The guy in Burger King’s 2006 “Manthem” campaign for the Texas Double Whopper sits in a fancy restaurant and looks at his food. He’s appalled. The portion is tiny, and for some reason, it comes with a pink rosebud on the side. In a feat of utmost masculinity, he starts singing an altered version of Helen Reddy’s “I Am Woman,” boasting that he can’t settle for “chick food” and needs to eat meat.
The Double Whopper commercial aired more than 10 years ago, but the truth is, stereotypes around meat and masculinity haven’t changed much. To this day, there’s a cultural tendency to link the two together—particularly when it comes to red meat. Scientists have been digging into the connection since the 1980s to see how it adds up to traditional gender roles in different societies. Numerous studies have found that larger portions and unhealthy food are perceived as more masculine, while healthy food and smaller portions are considered more feminine. In fact, a 2010 study by researchers at the University of Toronto found that women tend to eat less in a romantic dinner situation to “make a good impression” on their male partners.
These patterns go hand in hand with other research that’s looked at the way we perceive vegetarians and omnivores, and how that plays out when the binary-gender factor is thrown in. Vegetarianism and veganism are perceived as feminine practices, so when men engage in them, they face harsher judgement.
“People generally are more critical of men who eat plant-based than they are of women who eat plant-based, partly because of the common belief that meat is a ‘man’s food,’ ” says Matthew Ruby, a professor at the School of Psychology and Public Health at La Trobe University in Albury-Wodonga, Australia.
Both genders use descriptors like “less masculine” “physically weaker”, and “less likeable” when talking about men who eschew meat; some women even find them less attractive. Last year Italian researchers from the University of Padova looked at how dietary choices in men affected heterosexual dating preferences. In a series of studies, they found that omnivorous men had more success with women, even when women didn’t present a previous negative bias towards vegetarian men.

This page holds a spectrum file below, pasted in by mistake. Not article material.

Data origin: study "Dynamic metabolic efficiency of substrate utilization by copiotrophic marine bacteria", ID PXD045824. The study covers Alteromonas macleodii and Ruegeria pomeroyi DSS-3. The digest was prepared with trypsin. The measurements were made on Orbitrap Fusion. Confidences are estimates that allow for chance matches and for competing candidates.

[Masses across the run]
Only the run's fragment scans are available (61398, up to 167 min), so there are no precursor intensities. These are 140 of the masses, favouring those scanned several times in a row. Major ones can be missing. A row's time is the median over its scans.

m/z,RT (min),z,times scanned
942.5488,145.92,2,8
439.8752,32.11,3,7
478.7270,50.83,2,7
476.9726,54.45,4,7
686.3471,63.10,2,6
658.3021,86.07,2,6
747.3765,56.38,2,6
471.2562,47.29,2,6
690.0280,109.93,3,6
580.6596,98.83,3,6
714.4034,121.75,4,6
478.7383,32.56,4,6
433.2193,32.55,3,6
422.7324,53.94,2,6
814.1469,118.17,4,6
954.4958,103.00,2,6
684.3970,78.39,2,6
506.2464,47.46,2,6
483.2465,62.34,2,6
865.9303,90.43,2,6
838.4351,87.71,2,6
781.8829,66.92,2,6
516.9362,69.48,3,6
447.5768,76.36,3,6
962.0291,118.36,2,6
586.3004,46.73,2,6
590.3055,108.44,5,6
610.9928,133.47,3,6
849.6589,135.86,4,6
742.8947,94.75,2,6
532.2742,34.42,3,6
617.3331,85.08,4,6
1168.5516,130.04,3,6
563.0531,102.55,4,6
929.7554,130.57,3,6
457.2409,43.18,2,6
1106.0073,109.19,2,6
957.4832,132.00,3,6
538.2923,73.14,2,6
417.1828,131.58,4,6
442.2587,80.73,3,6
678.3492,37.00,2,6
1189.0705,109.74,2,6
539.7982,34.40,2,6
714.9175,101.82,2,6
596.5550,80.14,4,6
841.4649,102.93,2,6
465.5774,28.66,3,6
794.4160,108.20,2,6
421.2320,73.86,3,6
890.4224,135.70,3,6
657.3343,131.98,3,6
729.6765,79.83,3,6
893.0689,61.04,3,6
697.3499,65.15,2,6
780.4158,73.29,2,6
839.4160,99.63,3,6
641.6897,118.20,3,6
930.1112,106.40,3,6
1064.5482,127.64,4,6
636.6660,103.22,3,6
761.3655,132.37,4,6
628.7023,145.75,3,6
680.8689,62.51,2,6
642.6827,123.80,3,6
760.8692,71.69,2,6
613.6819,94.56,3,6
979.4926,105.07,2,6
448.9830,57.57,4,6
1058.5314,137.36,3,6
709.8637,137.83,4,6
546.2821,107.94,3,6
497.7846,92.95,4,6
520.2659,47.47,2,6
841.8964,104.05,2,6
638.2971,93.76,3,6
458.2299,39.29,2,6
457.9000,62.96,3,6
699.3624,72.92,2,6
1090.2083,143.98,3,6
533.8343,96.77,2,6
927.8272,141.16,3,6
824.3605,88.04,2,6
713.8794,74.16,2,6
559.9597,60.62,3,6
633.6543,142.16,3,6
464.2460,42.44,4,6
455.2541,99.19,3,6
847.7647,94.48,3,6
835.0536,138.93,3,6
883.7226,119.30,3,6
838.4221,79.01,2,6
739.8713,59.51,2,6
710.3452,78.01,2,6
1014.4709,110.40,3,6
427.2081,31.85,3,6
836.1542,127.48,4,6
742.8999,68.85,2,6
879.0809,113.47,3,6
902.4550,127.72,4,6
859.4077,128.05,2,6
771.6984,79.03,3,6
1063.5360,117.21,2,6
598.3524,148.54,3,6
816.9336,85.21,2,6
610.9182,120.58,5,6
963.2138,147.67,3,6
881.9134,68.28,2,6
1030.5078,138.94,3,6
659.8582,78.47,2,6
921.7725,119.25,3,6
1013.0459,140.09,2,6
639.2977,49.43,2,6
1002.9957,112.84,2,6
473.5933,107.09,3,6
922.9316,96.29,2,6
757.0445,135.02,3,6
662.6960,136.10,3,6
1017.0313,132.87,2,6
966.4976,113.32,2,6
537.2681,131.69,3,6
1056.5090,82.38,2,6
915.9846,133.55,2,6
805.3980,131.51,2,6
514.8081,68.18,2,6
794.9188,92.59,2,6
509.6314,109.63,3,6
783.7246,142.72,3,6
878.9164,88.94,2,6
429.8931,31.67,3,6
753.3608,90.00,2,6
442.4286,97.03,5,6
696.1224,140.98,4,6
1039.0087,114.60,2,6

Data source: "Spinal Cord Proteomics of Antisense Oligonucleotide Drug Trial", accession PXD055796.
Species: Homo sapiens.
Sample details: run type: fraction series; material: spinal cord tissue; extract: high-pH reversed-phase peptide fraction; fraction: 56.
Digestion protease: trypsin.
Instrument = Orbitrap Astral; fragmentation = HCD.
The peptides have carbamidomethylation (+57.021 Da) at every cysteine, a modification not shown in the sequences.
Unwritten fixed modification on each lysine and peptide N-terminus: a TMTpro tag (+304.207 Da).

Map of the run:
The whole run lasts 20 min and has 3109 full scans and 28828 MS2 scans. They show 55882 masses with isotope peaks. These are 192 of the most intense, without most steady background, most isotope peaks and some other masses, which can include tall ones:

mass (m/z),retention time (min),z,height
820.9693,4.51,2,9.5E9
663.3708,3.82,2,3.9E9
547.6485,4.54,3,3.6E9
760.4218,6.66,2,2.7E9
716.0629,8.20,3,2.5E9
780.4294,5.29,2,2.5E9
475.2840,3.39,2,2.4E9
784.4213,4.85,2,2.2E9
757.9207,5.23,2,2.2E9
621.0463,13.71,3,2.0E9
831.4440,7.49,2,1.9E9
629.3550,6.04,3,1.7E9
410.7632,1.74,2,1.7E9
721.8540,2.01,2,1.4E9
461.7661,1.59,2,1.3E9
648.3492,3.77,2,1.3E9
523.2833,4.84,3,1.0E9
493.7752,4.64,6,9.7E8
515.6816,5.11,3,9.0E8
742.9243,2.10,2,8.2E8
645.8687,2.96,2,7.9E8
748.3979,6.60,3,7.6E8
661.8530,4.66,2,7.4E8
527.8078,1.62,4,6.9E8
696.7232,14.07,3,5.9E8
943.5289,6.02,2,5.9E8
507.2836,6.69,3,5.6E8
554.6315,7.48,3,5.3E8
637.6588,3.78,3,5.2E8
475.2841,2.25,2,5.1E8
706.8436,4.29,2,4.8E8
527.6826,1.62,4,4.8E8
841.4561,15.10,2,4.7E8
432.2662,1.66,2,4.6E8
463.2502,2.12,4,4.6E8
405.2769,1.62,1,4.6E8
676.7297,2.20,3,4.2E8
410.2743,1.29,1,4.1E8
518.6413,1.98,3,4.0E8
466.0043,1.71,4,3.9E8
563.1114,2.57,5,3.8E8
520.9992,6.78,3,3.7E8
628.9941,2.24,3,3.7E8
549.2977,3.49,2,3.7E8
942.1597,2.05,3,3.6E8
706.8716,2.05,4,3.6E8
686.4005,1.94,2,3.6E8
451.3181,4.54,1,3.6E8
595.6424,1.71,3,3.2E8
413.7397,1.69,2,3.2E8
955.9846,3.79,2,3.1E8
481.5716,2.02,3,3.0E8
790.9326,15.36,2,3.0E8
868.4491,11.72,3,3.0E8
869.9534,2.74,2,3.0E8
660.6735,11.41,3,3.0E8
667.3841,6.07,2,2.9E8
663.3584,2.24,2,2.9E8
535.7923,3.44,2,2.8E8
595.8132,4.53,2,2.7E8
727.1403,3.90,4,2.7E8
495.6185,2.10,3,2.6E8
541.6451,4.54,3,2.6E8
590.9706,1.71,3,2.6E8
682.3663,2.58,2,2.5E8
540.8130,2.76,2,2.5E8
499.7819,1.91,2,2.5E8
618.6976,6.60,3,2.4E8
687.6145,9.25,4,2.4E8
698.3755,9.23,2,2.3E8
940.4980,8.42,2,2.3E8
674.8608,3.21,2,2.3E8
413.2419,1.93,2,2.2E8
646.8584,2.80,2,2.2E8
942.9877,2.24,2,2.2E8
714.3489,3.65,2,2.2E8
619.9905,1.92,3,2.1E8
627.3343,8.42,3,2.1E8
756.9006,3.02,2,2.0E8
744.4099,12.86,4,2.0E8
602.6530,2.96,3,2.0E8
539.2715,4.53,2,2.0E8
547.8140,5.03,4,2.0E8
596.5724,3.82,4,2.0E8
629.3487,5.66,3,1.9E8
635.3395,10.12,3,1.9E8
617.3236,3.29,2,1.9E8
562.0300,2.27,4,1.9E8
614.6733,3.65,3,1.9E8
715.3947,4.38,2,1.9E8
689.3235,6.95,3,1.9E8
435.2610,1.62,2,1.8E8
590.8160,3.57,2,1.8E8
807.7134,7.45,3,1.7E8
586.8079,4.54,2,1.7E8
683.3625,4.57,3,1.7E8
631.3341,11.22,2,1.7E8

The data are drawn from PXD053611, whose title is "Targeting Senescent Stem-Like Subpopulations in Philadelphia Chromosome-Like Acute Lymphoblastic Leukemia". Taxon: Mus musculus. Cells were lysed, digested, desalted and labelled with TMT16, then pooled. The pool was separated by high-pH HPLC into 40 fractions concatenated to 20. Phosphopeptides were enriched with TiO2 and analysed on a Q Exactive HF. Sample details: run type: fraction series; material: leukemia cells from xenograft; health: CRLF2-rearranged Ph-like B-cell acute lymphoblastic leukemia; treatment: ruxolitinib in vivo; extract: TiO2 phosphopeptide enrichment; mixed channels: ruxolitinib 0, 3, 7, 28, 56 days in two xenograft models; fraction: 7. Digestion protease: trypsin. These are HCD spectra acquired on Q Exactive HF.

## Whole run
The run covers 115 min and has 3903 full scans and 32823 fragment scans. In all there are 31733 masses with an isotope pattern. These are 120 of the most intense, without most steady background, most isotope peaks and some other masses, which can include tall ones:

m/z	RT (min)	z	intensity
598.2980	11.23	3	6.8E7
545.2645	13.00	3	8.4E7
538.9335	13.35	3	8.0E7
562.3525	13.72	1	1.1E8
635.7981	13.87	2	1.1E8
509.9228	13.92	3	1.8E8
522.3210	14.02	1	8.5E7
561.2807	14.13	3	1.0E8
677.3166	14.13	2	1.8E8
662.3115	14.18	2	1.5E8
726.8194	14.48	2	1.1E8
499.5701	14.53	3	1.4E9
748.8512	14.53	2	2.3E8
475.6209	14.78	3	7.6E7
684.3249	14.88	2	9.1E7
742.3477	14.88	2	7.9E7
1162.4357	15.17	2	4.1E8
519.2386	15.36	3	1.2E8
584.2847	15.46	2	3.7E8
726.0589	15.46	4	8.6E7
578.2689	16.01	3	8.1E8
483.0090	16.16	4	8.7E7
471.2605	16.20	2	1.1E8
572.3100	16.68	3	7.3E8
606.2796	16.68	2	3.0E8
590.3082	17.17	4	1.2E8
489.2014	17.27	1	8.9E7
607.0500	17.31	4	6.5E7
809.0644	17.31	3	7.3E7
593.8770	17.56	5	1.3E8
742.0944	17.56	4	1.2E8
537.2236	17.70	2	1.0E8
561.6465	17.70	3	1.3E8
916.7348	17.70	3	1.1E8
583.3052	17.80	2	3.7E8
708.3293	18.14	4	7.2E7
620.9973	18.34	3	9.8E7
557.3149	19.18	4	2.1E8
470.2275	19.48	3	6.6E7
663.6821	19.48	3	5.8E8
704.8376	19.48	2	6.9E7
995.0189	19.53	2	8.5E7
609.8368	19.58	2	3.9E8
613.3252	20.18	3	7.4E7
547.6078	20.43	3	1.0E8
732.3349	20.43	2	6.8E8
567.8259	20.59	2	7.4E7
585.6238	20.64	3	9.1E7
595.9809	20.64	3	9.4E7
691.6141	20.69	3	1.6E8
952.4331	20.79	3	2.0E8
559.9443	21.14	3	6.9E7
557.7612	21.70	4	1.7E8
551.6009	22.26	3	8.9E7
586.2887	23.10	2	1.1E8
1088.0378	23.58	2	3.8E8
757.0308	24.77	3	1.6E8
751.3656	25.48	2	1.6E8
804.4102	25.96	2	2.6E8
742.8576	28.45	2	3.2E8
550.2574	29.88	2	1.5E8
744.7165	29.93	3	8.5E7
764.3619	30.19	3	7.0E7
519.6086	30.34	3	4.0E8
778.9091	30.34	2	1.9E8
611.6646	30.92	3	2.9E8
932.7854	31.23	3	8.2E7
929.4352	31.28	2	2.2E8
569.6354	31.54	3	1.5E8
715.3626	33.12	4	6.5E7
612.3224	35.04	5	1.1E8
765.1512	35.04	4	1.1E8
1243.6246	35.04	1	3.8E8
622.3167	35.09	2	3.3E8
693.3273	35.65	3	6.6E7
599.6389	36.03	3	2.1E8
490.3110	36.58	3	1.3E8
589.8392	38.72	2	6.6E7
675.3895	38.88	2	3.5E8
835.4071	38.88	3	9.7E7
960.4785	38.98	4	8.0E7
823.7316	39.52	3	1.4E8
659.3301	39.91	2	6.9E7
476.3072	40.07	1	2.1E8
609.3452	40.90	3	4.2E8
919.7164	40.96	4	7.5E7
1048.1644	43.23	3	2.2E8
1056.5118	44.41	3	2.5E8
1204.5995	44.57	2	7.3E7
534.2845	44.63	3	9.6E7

“Women are often expected to take care of themselves more; they’re expected to be more compassionate and empathetic. Given that a lot of people don’t eat meat for concern for animals or the environment, that fits into those conceptions of what women should be like,” Ruby explains.
Meanwhile, when men quit meat for ethical or compassionate reasons, Ruby says they get flagged for adopting a feminine behavior that could jeopardize their position of strength and power.
Why do we think eating meat is masculine?
In a time where the gender binary and gender roles have been questioned and debunked, it’s hard to put a finger on what masculinity actually is—and why meat has any role in it. While there’s no consensus on why we associate red meat to masculinity, experts have presented a few tasty hypotheses by bridging ancient societies with modern ones.
No. 1: Men are the providers
The most widespread explanation, first presented by Julia Twigg in 1979, dates back to our hunter-gatherer roots. “In many cultures, hunting was a very male activity,” Ruby says. “Men were the ones going out, doing the hunting, and providing that meat.”